From Gazette editions of September, 1986:
For the Lombardi family of West Tisbury, Tuesday was a long-awaited day. Their boat, a 40-foot wooden gaff-rigged sloop, was launched into Vineyard Haven harbor. The boat, named Liberty, began as an idea last winter in the Gannon and Benjamin boatyard. She is the largest wooden boat built on the Vineyard and launched from the Vineyard in this century, her builders say. For the 350 people who attended the launching, it was an event to remember. Twelve-year-old Primo Lombardi Jr. had trouble concentrating in school that morning. “I thought a lot about it,” he said.
In the nine months it took to build the vessel nobody knew what the vessel would be called. At the boatyard someone had taken a piece of cardboard for the transom and written Pepperoni Princess — recognizing Mr. Lombardi as the owner of Papa John’s Restaurant on Circuit avenue. But it wasn’t until the day of the launch that word got around that the name of Liberty had been chosen. “Liberty, it means a lot,” said Mr. Lombardi. The Statue of Liberty was given its centennial celebration this year, he said. “This is a good year to name a boat Liberty.” He smiled and said, “This will liberate me from the oven.”
“I was astounded by the numbers of people who showed up. There were friends of Primo’s and friends of Nat’s and mine. It was nice having so much support. We are hoping that somebody will commission us for another boat for the winter,” Mr. Gannon said.
Lie detectors for fishermen and electronic tests for the freshness of fish are among the new provisions for enforcing honesty and good sportsmanship in this fall’s bluefish derby. With prizes bigger than ever, derby rules have been reworked to ensure the winners are legitimate. Everett (Porky) Francis, a member of the derby committee, said a polygraph for contestants and a tory meter to measure the age of caught fish have not been obtained yet, but the new regulations provide for their use if needed. And he acknowledged that there has been controversy over some prize awards in the past. Mr. Francis said: “There has been controversy over past winners and we are trying to eliminate any discrepancies.”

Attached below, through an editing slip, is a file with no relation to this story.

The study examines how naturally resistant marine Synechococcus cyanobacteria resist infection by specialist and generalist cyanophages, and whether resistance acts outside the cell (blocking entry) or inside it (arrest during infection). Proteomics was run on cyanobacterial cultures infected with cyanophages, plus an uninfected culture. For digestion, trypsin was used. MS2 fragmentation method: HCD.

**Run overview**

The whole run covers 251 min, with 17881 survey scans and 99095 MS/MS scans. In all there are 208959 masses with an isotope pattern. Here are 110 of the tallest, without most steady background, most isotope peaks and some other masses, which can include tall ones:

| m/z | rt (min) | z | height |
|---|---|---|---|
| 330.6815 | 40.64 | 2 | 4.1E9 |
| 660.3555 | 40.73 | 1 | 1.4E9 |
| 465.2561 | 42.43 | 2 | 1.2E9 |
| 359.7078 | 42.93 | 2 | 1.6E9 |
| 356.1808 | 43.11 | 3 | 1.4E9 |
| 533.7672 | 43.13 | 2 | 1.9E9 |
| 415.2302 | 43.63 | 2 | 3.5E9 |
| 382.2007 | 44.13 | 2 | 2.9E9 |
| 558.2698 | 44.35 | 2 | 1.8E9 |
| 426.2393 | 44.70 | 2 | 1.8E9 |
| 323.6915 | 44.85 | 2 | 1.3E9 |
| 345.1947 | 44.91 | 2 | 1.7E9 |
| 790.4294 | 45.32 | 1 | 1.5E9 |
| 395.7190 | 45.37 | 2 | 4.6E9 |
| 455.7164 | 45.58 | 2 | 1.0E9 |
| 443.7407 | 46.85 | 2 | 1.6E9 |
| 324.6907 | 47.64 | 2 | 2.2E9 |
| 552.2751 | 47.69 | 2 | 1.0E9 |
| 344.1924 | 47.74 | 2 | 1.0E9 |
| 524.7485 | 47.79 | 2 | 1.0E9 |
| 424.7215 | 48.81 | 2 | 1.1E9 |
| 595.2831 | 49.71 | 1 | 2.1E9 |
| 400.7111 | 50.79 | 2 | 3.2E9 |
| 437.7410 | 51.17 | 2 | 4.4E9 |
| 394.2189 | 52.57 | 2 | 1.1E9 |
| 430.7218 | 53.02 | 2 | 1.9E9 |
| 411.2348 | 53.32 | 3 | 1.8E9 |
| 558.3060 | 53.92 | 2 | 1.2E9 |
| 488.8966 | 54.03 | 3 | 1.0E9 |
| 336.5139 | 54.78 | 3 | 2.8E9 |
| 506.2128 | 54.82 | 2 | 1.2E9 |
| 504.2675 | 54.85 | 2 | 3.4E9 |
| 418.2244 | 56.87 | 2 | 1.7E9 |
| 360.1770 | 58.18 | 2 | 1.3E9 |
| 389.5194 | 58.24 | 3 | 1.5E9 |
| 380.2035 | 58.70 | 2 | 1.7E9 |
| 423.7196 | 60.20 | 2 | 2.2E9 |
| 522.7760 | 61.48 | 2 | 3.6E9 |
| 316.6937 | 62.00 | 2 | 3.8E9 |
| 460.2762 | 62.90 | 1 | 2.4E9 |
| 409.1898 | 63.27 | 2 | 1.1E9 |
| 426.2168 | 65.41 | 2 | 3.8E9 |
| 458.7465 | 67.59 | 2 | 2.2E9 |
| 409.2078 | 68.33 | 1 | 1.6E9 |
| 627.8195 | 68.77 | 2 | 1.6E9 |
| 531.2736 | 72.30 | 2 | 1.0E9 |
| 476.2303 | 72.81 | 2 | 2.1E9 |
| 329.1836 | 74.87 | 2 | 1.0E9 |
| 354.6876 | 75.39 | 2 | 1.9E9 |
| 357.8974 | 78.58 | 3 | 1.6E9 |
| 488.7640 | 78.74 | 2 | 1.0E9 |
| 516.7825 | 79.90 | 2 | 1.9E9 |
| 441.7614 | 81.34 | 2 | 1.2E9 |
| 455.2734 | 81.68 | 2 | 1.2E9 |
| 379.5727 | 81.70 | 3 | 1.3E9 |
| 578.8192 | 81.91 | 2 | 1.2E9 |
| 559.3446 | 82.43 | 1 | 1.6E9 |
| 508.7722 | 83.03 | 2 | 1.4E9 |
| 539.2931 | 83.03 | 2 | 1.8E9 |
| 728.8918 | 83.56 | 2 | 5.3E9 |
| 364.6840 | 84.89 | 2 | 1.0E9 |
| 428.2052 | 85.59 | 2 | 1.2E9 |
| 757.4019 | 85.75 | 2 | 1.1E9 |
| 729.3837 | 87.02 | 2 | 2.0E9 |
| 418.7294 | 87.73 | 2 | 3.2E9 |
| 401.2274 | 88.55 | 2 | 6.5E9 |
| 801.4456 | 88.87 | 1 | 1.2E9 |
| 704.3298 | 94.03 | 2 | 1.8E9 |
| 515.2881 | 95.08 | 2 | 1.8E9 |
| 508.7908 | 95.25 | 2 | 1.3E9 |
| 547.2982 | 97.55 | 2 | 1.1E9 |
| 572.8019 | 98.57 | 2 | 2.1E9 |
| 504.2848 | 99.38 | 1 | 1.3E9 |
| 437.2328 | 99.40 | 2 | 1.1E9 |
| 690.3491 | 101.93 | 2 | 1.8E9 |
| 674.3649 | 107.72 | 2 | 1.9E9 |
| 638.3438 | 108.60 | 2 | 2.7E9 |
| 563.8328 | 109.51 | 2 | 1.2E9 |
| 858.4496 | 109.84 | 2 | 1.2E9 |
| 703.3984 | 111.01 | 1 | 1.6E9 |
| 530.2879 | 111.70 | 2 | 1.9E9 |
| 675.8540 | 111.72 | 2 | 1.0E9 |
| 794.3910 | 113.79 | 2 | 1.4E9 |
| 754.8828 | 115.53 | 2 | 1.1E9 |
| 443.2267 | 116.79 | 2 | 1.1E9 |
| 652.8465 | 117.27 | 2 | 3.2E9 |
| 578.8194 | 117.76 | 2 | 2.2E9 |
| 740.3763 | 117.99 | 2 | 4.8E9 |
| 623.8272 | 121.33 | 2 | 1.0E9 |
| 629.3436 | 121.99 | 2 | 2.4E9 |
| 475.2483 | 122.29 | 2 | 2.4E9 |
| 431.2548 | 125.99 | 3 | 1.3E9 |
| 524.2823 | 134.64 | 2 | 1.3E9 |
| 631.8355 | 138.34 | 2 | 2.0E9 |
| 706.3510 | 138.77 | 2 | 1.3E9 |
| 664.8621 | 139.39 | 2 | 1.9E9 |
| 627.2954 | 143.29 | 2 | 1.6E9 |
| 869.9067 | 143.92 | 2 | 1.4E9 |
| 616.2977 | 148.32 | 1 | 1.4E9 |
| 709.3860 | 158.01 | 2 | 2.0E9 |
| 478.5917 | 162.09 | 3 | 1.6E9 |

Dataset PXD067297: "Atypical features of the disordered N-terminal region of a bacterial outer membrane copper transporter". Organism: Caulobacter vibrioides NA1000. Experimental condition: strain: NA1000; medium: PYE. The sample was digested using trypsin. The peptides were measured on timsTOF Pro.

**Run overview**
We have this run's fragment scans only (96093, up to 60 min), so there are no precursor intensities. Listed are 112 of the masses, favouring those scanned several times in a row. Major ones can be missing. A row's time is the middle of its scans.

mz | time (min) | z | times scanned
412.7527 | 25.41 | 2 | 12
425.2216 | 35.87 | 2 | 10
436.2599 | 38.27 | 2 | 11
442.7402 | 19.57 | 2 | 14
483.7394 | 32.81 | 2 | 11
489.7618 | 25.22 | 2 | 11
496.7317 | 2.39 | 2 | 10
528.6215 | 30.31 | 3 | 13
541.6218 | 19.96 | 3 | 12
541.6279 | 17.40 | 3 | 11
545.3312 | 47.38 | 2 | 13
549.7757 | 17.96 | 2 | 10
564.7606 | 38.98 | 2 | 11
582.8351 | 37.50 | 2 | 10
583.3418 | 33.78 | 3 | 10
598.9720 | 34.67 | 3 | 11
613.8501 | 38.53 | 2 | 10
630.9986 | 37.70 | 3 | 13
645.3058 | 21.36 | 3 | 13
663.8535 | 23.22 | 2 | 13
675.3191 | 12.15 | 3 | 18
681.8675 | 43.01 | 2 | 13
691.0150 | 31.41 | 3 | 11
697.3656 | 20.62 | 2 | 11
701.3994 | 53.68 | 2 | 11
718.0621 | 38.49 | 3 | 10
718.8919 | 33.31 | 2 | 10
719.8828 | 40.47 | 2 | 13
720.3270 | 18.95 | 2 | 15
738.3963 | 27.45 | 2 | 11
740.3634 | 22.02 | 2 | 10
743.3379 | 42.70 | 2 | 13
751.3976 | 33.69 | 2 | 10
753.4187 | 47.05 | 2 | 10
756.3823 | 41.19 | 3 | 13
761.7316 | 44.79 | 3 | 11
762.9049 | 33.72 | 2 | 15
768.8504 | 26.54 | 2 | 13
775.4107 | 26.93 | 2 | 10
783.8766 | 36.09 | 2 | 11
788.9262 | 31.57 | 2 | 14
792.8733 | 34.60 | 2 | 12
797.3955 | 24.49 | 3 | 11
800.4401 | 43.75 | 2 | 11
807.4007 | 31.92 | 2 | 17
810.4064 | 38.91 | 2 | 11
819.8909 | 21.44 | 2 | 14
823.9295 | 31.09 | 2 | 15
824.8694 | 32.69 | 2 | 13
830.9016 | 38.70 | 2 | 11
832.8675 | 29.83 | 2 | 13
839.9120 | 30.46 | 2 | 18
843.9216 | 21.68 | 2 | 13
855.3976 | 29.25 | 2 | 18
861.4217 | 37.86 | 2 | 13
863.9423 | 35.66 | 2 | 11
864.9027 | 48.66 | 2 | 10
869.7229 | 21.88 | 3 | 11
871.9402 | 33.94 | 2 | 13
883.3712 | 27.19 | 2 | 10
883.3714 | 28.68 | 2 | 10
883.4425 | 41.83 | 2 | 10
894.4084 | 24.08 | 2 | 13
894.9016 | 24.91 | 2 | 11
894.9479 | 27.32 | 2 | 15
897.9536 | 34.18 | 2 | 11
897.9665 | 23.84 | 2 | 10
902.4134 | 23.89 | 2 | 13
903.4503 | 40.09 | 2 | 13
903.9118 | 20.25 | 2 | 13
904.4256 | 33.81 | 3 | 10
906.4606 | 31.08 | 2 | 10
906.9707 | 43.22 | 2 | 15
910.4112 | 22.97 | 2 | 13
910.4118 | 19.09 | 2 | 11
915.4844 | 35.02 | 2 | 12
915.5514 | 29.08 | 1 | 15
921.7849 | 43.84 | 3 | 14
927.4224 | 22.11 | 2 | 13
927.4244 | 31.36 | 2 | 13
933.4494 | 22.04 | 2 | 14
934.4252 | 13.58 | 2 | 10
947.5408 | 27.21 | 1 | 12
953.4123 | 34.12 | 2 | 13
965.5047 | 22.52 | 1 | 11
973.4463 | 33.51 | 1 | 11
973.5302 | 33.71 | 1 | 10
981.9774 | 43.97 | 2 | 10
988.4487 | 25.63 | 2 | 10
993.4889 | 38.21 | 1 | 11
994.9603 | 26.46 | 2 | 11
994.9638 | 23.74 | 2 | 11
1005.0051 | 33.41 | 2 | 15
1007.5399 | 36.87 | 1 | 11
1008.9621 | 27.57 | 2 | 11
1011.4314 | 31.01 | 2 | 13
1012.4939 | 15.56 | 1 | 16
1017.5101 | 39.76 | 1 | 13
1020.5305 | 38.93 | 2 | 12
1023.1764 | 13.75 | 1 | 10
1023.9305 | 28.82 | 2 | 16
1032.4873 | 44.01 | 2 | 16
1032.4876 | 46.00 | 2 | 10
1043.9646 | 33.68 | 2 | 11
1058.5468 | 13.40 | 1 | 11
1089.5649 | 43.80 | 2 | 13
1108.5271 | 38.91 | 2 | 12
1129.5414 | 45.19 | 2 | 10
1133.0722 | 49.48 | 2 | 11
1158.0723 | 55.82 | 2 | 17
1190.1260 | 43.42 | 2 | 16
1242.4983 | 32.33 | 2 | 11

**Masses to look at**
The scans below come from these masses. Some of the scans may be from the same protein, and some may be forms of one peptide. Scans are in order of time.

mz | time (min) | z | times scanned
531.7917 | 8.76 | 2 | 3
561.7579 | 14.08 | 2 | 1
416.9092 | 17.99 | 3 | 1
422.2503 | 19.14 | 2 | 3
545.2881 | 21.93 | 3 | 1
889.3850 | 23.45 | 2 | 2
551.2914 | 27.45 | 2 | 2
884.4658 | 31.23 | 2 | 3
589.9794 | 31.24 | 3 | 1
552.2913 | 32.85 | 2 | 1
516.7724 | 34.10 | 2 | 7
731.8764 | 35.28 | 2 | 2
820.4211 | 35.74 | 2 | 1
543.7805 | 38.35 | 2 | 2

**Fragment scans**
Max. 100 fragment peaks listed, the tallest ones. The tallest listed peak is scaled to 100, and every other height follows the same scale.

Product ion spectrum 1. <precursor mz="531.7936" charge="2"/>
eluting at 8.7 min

Last year’s derby began and ended in controversy. In the first days a fisherman was kicked out for alledgedly weighing in a fish that had been caught prior to the start of the tournament. And a fisherman who entered a bluefish in the last hours of the derby was interviewed at length by the committee about the circumstances of his catch.
During one of the Island’s busiest summers the Martha’s Vineyard Hospital emergency room treated some 73 people for moped injuries. Many Vineyard police now say moped drivers should be required to have motorcycle licenses.
“It’s like throwing an innocent person to the wolves,” said Oak Bluffs officer George Fisher, who feels the state’s requirements for moped operations are too lenient.
Just about anyone, experienced or not, can take the motorized bicycles out for a spin around the Island. All you need is a driver’s license and money.
Officer Fisher thinks mopeds cause problems for everybody. ”It’s a burden for the injury and private pain and suffering they can cause,” he said. And moped accidents take police away from other duties.
Technically it is not autumn yet, but the deep green of poison ivy is lightening to a paler shade. Red grasses are tossing in fields and goldenrod is gleaming. The purple wild asters are out and sunny butter-and-eggs are ready to decorate the table. Virginia creeper tumbles over fences and walls, fragrantly and in profusion. And there are milkweed pods to be opened and their seeds sent aloft on silky wings.
Now that September is here, the smell of wild apples is an unexpected pleasure here and there along up-Island roads. Beach plums and grapes are expected in a Vineyard autumn, but apples really are not our fruit. They just happen now and again in an old field or beside an overgrown foundation.
Wild apples will never win horticultural prizes for beauty. They are invariably small and irregular in shape. Only rarely is there a pretty blush to their cheeks. The farmers who planted them are long gone and the gnarled trees have had to fend for themselves.
Louise Tate King and Jean Wexler in their Martha’s Vineyard Cookbook point out that wild apples are fine for apple sauce or apple butter. Gathering and cooking wild apples, one muses about who planted them and nurtured them. One wonders how many small boys jumped to reach the better fruit. That is part of the pleasure of wild apples — the way they conjure up our past.
Compiled by Cynthia Meisner